I am just starting my second year as a research fellow at the University of Glasgow, UK. Most of my first year — especially the time spent in lockdown — was devoted to writing grant applications, with a focus on those aimed at early-career researchers (ECRs).
These grants are usually for small amounts (less than £20,000, or US$27,800) but tend to be extremely competitive, with hundreds of applications and a success rate lower than 10%. This seems strange when compared with the multimillion-pound grants my line manager is applying for, which have maybe 20–30 applicants and a success rate of around 20%.
During 2020, I applied for two fellowships, three small grants aimed at ECRs and one medium-sized grant. All were rejected. Rejection is disappointing, especially when so much effort and time has been invested, but it is part of scientific life. There were better candidates with better applications, and the only thing I can do is to improve and try again.
But my problem lies with ‘trying again’. Of those six applications, I received feedback for only one. Responses to the others included the now-hated sentence “due to the volume of applications we are unable to provide feedback”. This is a source of massive frustration for me — not because I wasn’t awarded a grant, but because it gives me no way of knowing how I might improve for next time. Even worse, the one lot of feedback I did receive was immensely helpful; I can’t help but wonder what might have been had I received that quality of review six times over.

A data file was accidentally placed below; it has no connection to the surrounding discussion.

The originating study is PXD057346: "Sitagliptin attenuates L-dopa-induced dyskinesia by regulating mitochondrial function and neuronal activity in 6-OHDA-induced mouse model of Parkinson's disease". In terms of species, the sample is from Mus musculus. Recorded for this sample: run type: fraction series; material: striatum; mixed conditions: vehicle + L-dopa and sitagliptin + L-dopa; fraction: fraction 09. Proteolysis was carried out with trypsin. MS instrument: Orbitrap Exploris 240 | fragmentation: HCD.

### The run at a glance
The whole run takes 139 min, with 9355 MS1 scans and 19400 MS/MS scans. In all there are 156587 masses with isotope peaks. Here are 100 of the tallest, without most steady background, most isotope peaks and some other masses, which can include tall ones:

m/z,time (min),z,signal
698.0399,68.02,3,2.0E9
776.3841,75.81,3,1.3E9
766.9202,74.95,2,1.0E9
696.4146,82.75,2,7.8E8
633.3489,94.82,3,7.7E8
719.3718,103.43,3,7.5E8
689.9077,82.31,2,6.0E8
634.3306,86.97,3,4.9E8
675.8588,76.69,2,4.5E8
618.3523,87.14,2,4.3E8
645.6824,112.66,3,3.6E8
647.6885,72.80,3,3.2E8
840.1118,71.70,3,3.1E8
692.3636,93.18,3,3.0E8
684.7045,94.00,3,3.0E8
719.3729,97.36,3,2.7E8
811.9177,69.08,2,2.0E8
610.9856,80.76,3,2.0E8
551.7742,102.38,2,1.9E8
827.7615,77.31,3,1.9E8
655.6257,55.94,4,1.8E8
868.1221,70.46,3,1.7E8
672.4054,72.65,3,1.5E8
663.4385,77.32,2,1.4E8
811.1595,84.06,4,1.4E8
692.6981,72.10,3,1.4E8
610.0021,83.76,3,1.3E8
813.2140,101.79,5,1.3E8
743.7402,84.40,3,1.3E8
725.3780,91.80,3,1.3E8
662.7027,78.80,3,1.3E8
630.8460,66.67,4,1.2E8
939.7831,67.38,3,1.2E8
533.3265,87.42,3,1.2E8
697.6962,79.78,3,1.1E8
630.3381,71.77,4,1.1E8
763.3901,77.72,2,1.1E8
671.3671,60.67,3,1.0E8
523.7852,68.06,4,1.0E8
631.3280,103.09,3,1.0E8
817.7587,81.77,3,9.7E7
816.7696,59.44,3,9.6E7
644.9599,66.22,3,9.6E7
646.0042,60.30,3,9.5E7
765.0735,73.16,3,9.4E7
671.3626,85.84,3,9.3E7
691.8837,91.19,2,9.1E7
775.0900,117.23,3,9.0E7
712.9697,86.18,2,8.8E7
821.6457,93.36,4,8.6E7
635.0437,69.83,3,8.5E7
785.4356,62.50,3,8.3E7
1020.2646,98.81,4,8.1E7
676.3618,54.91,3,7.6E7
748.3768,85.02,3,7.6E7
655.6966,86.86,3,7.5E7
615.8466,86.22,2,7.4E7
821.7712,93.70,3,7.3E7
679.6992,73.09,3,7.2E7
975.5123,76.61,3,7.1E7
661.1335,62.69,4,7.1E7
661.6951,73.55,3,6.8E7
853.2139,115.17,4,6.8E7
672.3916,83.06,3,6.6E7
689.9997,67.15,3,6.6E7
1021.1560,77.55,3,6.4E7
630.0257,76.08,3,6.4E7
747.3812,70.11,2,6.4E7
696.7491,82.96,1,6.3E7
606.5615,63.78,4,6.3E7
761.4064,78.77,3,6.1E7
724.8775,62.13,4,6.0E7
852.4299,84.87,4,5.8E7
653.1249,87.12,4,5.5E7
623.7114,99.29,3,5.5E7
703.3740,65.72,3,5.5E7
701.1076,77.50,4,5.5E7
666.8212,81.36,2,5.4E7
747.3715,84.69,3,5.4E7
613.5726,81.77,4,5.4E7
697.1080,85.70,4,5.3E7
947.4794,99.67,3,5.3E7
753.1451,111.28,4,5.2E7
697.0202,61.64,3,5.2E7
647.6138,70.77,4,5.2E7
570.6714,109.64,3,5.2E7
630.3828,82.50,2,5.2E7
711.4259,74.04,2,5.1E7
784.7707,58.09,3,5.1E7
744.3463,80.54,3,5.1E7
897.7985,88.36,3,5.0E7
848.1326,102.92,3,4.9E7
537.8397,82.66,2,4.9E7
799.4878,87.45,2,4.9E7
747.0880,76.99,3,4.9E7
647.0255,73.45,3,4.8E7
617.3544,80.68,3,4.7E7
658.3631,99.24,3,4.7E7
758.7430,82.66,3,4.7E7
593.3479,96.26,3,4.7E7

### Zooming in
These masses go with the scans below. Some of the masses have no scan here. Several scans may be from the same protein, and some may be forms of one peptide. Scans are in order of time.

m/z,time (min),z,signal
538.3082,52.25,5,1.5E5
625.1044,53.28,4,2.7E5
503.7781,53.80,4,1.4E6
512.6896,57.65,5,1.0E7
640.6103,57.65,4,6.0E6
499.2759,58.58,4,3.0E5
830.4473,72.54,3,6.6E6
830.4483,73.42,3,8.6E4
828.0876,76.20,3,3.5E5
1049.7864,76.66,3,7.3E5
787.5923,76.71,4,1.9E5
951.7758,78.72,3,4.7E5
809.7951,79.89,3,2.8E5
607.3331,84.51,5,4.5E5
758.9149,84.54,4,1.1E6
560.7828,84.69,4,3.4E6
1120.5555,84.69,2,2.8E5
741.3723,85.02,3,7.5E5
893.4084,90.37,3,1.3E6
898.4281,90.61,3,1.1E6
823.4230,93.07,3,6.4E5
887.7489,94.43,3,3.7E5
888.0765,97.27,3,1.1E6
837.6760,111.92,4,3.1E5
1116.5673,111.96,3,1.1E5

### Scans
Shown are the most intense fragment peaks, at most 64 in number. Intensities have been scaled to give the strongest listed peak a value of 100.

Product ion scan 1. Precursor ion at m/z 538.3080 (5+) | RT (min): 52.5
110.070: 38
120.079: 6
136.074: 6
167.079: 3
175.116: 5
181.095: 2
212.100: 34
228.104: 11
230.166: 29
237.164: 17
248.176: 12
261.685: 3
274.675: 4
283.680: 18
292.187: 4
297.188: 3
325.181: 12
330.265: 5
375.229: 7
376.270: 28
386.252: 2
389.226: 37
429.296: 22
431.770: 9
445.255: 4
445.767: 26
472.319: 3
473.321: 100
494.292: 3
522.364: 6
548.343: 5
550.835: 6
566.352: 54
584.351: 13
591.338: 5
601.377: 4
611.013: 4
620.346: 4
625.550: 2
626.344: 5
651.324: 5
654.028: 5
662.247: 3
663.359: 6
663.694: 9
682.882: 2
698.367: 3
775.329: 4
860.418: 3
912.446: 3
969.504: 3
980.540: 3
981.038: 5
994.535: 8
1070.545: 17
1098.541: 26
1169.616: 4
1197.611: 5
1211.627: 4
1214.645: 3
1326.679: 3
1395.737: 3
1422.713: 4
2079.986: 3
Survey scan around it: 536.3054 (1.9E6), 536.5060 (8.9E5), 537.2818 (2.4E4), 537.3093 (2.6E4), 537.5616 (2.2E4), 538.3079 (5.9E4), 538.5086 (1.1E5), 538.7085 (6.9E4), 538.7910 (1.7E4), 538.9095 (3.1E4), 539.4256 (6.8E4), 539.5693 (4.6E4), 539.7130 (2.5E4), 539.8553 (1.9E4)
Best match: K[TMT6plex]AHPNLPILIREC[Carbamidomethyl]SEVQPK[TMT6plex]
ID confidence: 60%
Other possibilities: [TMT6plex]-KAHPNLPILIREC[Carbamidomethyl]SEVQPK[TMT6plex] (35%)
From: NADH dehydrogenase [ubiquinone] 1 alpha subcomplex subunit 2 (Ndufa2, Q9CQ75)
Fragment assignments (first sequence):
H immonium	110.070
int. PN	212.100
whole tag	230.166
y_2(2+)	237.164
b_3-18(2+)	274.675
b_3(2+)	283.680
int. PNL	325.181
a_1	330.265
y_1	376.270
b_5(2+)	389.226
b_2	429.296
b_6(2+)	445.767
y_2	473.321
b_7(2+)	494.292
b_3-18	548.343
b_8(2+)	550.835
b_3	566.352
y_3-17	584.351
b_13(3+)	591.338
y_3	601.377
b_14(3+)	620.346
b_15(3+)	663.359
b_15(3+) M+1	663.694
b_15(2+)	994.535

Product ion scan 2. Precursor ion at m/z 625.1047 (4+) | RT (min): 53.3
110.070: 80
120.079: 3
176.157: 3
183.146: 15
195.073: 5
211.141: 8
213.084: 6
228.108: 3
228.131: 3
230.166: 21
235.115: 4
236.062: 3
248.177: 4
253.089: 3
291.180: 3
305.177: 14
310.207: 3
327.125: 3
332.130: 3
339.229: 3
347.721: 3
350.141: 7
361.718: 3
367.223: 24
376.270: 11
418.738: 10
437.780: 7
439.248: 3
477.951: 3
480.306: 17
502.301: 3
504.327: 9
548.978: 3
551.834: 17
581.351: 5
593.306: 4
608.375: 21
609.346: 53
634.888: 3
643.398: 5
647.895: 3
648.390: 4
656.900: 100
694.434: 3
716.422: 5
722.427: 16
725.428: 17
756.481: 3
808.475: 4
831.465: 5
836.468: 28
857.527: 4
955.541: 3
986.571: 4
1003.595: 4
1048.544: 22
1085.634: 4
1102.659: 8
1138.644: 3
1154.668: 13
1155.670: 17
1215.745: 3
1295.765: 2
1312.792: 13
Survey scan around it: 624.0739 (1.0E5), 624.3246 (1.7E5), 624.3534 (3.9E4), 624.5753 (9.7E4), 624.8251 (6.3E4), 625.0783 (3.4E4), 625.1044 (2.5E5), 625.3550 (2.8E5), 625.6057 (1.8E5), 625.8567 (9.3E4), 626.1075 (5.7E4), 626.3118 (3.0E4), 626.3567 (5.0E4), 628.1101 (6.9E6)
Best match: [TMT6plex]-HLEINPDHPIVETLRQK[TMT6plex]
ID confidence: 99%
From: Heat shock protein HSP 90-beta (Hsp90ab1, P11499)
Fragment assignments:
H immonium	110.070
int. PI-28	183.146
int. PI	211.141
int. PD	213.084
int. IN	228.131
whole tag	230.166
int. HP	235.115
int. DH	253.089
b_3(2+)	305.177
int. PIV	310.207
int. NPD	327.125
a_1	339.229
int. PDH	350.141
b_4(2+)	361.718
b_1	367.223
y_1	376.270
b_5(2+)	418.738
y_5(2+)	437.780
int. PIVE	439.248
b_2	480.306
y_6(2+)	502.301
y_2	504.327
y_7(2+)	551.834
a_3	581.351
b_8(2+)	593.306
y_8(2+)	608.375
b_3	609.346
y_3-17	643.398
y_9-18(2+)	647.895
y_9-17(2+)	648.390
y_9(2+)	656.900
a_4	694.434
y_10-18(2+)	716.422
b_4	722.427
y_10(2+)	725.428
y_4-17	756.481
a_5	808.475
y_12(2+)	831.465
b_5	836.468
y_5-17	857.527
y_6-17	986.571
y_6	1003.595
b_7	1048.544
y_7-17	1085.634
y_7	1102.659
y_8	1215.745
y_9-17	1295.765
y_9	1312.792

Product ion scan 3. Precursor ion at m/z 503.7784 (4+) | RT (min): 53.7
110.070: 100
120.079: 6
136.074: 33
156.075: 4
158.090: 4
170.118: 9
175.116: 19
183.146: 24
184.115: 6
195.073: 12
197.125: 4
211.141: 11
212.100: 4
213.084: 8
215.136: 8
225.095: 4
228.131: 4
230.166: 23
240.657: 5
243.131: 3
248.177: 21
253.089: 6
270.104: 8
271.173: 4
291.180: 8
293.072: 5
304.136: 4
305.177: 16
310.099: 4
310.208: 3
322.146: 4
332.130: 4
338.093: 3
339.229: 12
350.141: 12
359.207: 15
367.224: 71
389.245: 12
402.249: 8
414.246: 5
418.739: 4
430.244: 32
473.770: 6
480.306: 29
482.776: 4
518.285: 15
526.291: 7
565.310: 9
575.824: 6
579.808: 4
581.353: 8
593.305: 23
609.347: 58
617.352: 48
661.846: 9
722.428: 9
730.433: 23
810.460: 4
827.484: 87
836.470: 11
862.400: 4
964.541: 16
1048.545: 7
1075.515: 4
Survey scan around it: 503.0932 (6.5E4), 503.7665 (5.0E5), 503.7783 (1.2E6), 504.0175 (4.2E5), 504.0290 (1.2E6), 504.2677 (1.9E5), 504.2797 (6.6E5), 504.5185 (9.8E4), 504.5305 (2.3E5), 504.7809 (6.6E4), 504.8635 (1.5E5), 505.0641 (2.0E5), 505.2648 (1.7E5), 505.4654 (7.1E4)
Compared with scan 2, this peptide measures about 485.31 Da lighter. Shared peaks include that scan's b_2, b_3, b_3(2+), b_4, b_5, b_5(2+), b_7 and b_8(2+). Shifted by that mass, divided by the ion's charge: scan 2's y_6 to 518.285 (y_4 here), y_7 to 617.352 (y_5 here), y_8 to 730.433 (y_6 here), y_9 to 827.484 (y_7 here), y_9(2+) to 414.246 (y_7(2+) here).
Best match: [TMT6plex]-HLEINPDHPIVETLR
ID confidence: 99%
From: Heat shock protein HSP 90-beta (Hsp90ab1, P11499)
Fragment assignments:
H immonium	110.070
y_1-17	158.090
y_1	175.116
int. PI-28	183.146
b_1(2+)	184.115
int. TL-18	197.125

I know how this sounds. Yes, it’s disappointing to be rejected and yes, it’s satisfying to revolt against some element of the review process instead of just accepting a rejection. But it seems likely that grant agencies will have notes from reviewers anyway: why not send them along with any rejection?
Although I have never been involved in reviewing a grant or a fellowship proposal, I have refereed a good number of papers. I always try to deliver the best, most constructive review possible. I see that as a reviewer’s job, and would be annoyed if I learnt that my feedback had not been passed on to the author. It surprises me that everyone seems to accept the lack of feedback for grant applications.
I also find it a little disrespectful, considering the time invested and the many favours we have had to ask — for letters of recommendation from other academics, the head of department and industry partners, for example, and in negotiations with commercial suppliers that dropped their prices to fit the budget. And then there is the time of the many people we have asked to review our proposal and provide feedback. After receiving a rejection e-mail, I contact everyone who helped me and say that I am sorry, it didn’t work out. People always ask, “What did they say?” and are often surprised to learn that I received no feedback.
Peer-reviewed journals are slowly moving towards a more open kind of science, with double-blind reviews and public referee reports, but funding agencies seem stuck in the past. I think it’s time for funding agencies to change. Please, help me to do better next time.